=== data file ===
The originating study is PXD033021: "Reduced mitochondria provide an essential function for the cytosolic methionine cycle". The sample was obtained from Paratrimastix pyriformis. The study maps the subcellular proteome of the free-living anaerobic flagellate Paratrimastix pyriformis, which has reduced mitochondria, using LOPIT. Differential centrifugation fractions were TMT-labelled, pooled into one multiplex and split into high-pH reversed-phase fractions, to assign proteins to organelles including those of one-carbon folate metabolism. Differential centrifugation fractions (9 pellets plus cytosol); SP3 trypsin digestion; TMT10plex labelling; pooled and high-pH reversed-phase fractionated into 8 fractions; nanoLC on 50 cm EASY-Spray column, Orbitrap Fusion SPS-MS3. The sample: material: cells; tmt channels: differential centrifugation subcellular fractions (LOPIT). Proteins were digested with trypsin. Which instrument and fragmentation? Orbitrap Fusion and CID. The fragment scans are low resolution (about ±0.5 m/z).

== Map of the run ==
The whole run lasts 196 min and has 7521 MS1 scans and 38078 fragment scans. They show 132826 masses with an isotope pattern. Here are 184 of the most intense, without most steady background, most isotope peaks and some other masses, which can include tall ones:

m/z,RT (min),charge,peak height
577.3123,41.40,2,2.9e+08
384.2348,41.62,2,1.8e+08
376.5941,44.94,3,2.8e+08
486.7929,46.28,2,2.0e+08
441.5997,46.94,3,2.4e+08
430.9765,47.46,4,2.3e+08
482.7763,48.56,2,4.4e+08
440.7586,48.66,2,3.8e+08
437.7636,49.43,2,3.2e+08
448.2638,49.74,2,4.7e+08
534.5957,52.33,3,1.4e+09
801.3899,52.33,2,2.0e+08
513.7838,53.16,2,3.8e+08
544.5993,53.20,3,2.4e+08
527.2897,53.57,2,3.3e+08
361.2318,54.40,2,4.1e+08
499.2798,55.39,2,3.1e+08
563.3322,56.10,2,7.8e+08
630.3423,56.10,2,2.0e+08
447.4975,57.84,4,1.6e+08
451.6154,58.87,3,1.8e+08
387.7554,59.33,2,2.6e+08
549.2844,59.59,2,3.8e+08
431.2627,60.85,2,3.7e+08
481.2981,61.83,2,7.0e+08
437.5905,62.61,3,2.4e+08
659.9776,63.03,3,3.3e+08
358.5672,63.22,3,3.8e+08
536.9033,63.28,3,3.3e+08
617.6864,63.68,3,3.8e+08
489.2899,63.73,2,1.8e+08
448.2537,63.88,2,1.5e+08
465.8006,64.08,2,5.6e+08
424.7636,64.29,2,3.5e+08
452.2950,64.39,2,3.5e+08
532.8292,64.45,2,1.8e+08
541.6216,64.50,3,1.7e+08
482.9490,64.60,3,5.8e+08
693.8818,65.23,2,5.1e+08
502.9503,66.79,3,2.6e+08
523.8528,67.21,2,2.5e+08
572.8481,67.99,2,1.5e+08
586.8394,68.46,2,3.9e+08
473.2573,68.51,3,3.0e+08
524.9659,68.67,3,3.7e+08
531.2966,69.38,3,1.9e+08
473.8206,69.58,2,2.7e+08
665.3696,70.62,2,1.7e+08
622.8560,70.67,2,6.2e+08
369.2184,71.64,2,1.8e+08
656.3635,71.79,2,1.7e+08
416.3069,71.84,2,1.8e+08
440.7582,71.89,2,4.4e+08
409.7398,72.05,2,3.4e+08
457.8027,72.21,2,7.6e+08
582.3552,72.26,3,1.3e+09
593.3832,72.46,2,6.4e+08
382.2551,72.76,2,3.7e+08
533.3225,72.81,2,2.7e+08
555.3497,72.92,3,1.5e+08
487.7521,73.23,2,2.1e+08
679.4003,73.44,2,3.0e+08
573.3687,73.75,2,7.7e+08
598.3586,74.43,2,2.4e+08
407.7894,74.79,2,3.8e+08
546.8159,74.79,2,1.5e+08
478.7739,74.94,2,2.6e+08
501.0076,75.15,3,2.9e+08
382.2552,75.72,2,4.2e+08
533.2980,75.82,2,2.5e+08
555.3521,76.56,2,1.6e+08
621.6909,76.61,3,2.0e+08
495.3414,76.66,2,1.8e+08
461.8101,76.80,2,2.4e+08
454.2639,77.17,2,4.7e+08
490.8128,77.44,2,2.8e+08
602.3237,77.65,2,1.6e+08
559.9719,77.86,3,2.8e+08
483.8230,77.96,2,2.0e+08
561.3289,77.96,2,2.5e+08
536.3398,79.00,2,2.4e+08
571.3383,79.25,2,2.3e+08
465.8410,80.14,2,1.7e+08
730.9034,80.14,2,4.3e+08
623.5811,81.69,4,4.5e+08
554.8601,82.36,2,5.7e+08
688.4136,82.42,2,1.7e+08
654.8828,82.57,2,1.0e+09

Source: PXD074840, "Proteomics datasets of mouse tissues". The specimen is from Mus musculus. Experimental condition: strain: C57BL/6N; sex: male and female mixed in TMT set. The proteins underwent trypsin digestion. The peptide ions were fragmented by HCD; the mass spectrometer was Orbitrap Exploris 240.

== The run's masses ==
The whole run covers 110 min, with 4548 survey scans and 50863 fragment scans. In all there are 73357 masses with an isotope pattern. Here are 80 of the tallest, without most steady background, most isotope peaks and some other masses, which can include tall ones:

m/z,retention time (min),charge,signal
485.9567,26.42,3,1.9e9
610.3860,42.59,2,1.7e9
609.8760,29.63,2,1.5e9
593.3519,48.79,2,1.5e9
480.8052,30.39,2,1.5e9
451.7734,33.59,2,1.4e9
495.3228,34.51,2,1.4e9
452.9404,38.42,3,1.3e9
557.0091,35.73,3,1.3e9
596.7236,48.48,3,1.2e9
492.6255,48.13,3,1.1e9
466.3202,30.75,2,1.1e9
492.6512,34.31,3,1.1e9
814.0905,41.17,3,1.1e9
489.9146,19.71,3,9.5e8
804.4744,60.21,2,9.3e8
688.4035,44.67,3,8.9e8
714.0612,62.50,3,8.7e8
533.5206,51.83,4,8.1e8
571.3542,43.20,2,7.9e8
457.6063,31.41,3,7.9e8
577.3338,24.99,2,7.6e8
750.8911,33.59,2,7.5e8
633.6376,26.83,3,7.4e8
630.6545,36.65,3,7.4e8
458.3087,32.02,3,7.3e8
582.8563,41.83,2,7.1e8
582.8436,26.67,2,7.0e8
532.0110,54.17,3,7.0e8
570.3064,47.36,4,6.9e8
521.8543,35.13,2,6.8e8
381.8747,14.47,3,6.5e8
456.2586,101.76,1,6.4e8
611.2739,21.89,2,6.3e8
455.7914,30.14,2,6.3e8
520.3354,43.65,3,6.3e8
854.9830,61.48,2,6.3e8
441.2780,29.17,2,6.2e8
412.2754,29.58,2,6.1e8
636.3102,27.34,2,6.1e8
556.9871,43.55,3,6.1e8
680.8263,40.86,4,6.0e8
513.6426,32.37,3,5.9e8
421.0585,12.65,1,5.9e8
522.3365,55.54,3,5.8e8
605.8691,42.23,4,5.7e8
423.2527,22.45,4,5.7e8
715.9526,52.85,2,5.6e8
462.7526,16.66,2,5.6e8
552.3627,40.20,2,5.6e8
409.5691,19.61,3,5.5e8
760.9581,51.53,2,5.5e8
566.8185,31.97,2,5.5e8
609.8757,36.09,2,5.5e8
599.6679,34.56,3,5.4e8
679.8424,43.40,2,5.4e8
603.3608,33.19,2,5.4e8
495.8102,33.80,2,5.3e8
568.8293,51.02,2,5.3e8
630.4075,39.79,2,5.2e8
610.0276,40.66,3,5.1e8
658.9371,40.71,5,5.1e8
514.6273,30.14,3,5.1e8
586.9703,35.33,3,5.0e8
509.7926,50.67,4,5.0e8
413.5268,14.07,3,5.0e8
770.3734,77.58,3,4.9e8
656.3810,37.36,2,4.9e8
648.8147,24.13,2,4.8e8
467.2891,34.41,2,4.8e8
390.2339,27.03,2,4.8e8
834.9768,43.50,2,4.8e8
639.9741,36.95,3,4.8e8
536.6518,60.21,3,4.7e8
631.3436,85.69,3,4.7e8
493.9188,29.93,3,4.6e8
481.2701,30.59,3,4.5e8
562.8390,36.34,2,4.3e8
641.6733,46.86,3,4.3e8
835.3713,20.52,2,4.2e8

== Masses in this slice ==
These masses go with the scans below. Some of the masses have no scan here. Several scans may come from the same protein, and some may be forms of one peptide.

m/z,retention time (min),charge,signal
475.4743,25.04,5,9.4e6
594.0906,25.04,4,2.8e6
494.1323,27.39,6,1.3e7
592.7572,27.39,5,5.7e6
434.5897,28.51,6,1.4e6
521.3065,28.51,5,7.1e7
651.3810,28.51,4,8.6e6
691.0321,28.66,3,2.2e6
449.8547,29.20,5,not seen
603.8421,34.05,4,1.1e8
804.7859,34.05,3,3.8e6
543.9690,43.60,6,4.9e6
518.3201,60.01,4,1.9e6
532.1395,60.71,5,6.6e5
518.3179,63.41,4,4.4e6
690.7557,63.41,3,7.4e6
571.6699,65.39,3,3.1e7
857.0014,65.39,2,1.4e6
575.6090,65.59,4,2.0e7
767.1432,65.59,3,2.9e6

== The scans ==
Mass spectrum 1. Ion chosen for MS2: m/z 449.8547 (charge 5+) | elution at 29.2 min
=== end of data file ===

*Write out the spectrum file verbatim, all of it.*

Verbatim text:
The originating study is PXD033021: "Reduced mitochondria provide an essential function for the cytosolic methionine cycle". The sample was obtained from Paratrimastix pyriformis. The study maps the subcellular proteome of the free-living anaerobic flagellate Paratrimastix pyriformis, which has reduced mitochondria, using LOPIT. Differential centrifugation fractions were TMT-labelled, pooled into one multiplex and split into high-pH reversed-phase fractions, to assign proteins to organelles including those of one-carbon folate metabolism. Differential centrifugation fractions (9 pellets plus cytosol); SP3 trypsin digestion; TMT10plex labelling; pooled and high-pH reversed-phase fractionated into 8 fractions; nanoLC on 50 cm EASY-Spray column, Orbitrap Fusion SPS-MS3. The sample: material: cells; tmt channels: differential centrifugation subcellular fractions (LOPIT). Proteins were digested with trypsin. Which instrument and fragmentation? Orbitrap Fusion and CID. The fragment scans are low resolution (about ±0.5 m/z).

== Map of the run ==
The whole run lasts 196 min and has 7521 MS1 scans and 38078 fragment scans. They show 132826 masses with an isotope pattern. Here are 184 of the most intense, without most steady background, most isotope peaks and some other masses, which can include tall ones:

m/z,RT (min),charge,peak height
577.3123,41.40,2,2.9e+08
384.2348,41.62,2,1.8e+08
376.5941,44.94,3,2.8e+08
486.7929,46.28,2,2.0e+08
441.5997,46.94,3,2.4e+08
430.9765,47.46,4,2.3e+08
482.7763,48.56,2,4.4e+08
440.7586,48.66,2,3.8e+08
437.7636,49.43,2,3.2e+08
448.2638,49.74,2,4.7e+08
534.5957,52.33,3,1.4e+09
801.3899,52.33,2,2.0e+08
513.7838,53.16,2,3.8e+08
544.5993,53.20,3,2.4e+08
527.2897,53.57,2,3.3e+08
361.2318,54.40,2,4.1e+08
499.2798,55.39,2,3.1e+08
563.3322,56.10,2,7.8e+08
630.3423,56.10,2,2.0e+08
447.4975,57.84,4,1.6e+08
451.6154,58.87,3,1.8e+08
387.7554,59.33,2,2.6e+08
549.2844,59.59,2,3.8e+08
431.2627,60.85,2,3.7e+08
481.2981,61.83,2,7.0e+08
437.5905,62.61,3,2.4e+08
659.9776,63.03,3,3.3e+08
358.5672,63.22,3,3.8e+08
536.9033,63.28,3,3.3e+08
617.6864,63.68,3,3.8e+08
489.2899,63.73,2,1.8e+08
448.2537,63.88,2,1.5e+08
465.8006,64.08,2,5.6e+08
424.7636,64.29,2,3.5e+08
452.2950,64.39,2,3.5e+08
532.8292,64.45,2,1.8e+08
541.6216,64.50,3,1.7e+08
482.9490,64.60,3,5.8e+08
693.8818,65.23,2,5.1e+08
502.9503,66.79,3,2.6e+08
523.8528,67.21,2,2.5e+08
572.8481,67.99,2,1.5e+08
586.8394,68.46,2,3.9e+08
473.2573,68.51,3,3.0e+08
524.9659,68.67,3,3.7e+08
531.2966,69.38,3,1.9e+08
473.8206,69.58,2,2.7e+08
665.3696,70.62,2,1.7e+08
622.8560,70.67,2,6.2e+08
369.2184,71.64,2,1.8e+08
656.3635,71.79,2,1.7e+08
416.3069,71.84,2,1.8e+08
440.7582,71.89,2,4.4e+08
409.7398,72.05,2,3.4e+08
457.8027,72.21,2,7.6e+08
582.3552,72.26,3,1.3e+09
593.3832,72.46,2,6.4e+08
382.2551,72.76,2,3.7e+08
533.3225,72.81,2,2.7e+08
555.3497,72.92,3,1.5e+08
487.7521,73.23,2,2.1e+08
679.4003,73.44,2,3.0e+08
573.3687,73.75,2,7.7e+08
598.3586,74.43,2,2.4e+08
407.7894,74.79,2,3.8e+08
546.8159,74.79,2,1.5e+08
478.7739,74.94,2,2.6e+08
501.0076,75.15,3,2.9e+08
382.2552,75.72,2,4.2e+08
533.2980,75.82,2,2.5e+08
555.3521,76.56,2,1.6e+08
621.6909,76.61,3,2.0e+08
495.3414,76.66,2,1.8e+08
461.8101,76.80,2,2.4e+08
454.2639,77.17,2,4.7e+08
490.8128,77.44,2,2.8e+08
602.3237,77.65,2,1.6e+08
559.9719,77.86,3,2.8e+08
483.8230,77.96,2,2.0e+08
561.3289,77.96,2,2.5e+08
536.3398,79.00,2,2.4e+08
571.3383,79.25,2,2.3e+08
465.8410,80.14,2,1.7e+08
730.9034,80.14,2,4.3e+08
623.5811,81.69,4,4.5e+08
554.8601,82.36,2,5.7e+08
688.4136,82.42,2,1.7e+08
654.8828,82.57,2,1.0e+09

Source: PXD074840, "Proteomics datasets of mouse tissues". The specimen is from Mus musculus. Experimental condition: strain: C57BL/6N; sex: male and female mixed in TMT set. The proteins underwent trypsin digestion. The peptide ions were fragmented by HCD; the mass spectrometer was Orbitrap Exploris 240.

== The run's masses ==
The whole run covers 110 min, with 4548 survey scans and 50863 fragment scans. In all there are 73357 masses with an isotope pattern. Here are 80 of the tallest, without most steady background, most isotope peaks and some other masses, which can include tall ones:

m/z,retention time (min),charge,signal
485.9567,26.42,3,1.9e9
610.3860,42.59,2,1.7e9
609.8760,29.63,2,1.5e9
593.3519,48.79,2,1.5e9
480.8052,30.39,2,1.5e9
451.7734,33.59,2,1.4e9
495.3228,34.51,2,1.4e9
452.9404,38.42,3,1.3e9
557.0091,35.73,3,1.3e9
596.7236,48.48,3,1.2e9
492.6255,48.13,3,1.1e9
466.3202,30.75,2,1.1e9
492.6512,34.31,3,1.1e9
814.0905,41.17,3,1.1e9
489.9146,19.71,3,9.5e8
804.4744,60.21,2,9.3e8
688.4035,44.67,3,8.9e8
714.0612,62.50,3,8.7e8
533.5206,51.83,4,8.1e8
571.3542,43.20,2,7.9e8
457.6063,31.41,3,7.9e8
577.3338,24.99,2,7.6e8
750.8911,33.59,2,7.5e8
633.6376,26.83,3,7.4e8
630.6545,36.65,3,7.4e8
458.3087,32.02,3,7.3e8
582.8563,41.83,2,7.1e8
582.8436,26.67,2,7.0e8
532.0110,54.17,3,7.0e8
570.3064,47.36,4,6.9e8
521.8543,35.13,2,6.8e8
381.8747,14.47,3,6.5e8
456.2586,101.76,1,6.4e8
611.2739,21.89,2,6.3e8
455.7914,30.14,2,6.3e8
520.3354,43.65,3,6.3e8
854.9830,61.48,2,6.3e8
441.2780,29.17,2,6.2e8
412.2754,29.58,2,6.1e8
636.3102,27.34,2,6.1e8
556.9871,43.55,3,6.1e8
680.8263,40.86,4,6.0e8
513.6426,32.37,3,5.9e8
421.0585,12.65,1,5.9e8
522.3365,55.54,3,5.8e8
605.8691,42.23,4,5.7e8
423.2527,22.45,4,5.7e8
715.9526,52.85,2,5.6e8
462.7526,16.66,2,5.6e8
552.3627,40.20,2,5.6e8
409.5691,19.61,3,5.5e8
760.9581,51.53,2,5.5e8
566.8185,31.97,2,5.5e8
609.8757,36.09,2,5.5e8
599.6679,34.56,3,5.4e8
679.8424,43.40,2,5.4e8
603.3608,33.19,2,5.4e8
495.8102,33.80,2,5.3e8
568.8293,51.02,2,5.3e8
630.4075,39.79,2,5.2e8
610.0276,40.66,3,5.1e8
658.9371,40.71,5,5.1e8
514.6273,30.14,3,5.1e8
586.9703,35.33,3,5.0e8
509.7926,50.67,4,5.0e8
413.5268,14.07,3,5.0e8
770.3734,77.58,3,4.9e8
656.3810,37.36,2,4.9e8
648.8147,24.13,2,4.8e8
467.2891,34.41,2,4.8e8
390.2339,27.03,2,4.8e8
834.9768,43.50,2,4.8e8
639.9741,36.95,3,4.8e8
536.6518,60.21,3,4.7e8
631.3436,85.69,3,4.7e8
493.9188,29.93,3,4.6e8
481.2701,30.59,3,4.5e8
562.8390,36.34,2,4.3e8
641.6733,46.86,3,4.3e8
835.3713,20.52,2,4.2e8

== Masses in this slice ==
These masses go with the scans below. Some of the masses have no scan here. Several scans may come from the same protein, and some may be forms of one peptide.

m/z,retention time (min),charge,signal
475.4743,25.04,5,9.4e6
594.0906,25.04,4,2.8e6
494.1323,27.39,6,1.3e7
592.7572,27.39,5,5.7e6
434.5897,28.51,6,1.4e6
521.3065,28.51,5,7.1e7
651.3810,28.51,4,8.6e6
691.0321,28.66,3,2.2e6
449.8547,29.20,5,not seen
603.8421,34.05,4,1.1e8
804.7859,34.05,3,3.8e6
543.9690,43.60,6,4.9e6
518.3201,60.01,4,1.9e6
532.1395,60.71,5,6.6e5
518.3179,63.41,4,4.4e6
690.7557,63.41,3,7.4e6
571.6699,65.39,3,3.1e7
857.0014,65.39,2,1.4e6
575.6090,65.59,4,2.0e7
767.1432,65.59,3,2.9e6

== The scans ==
Mass spectrum 1. Ion chosen for MS2: m/z 449.8547 (charge 5+) | elution at 29.2 min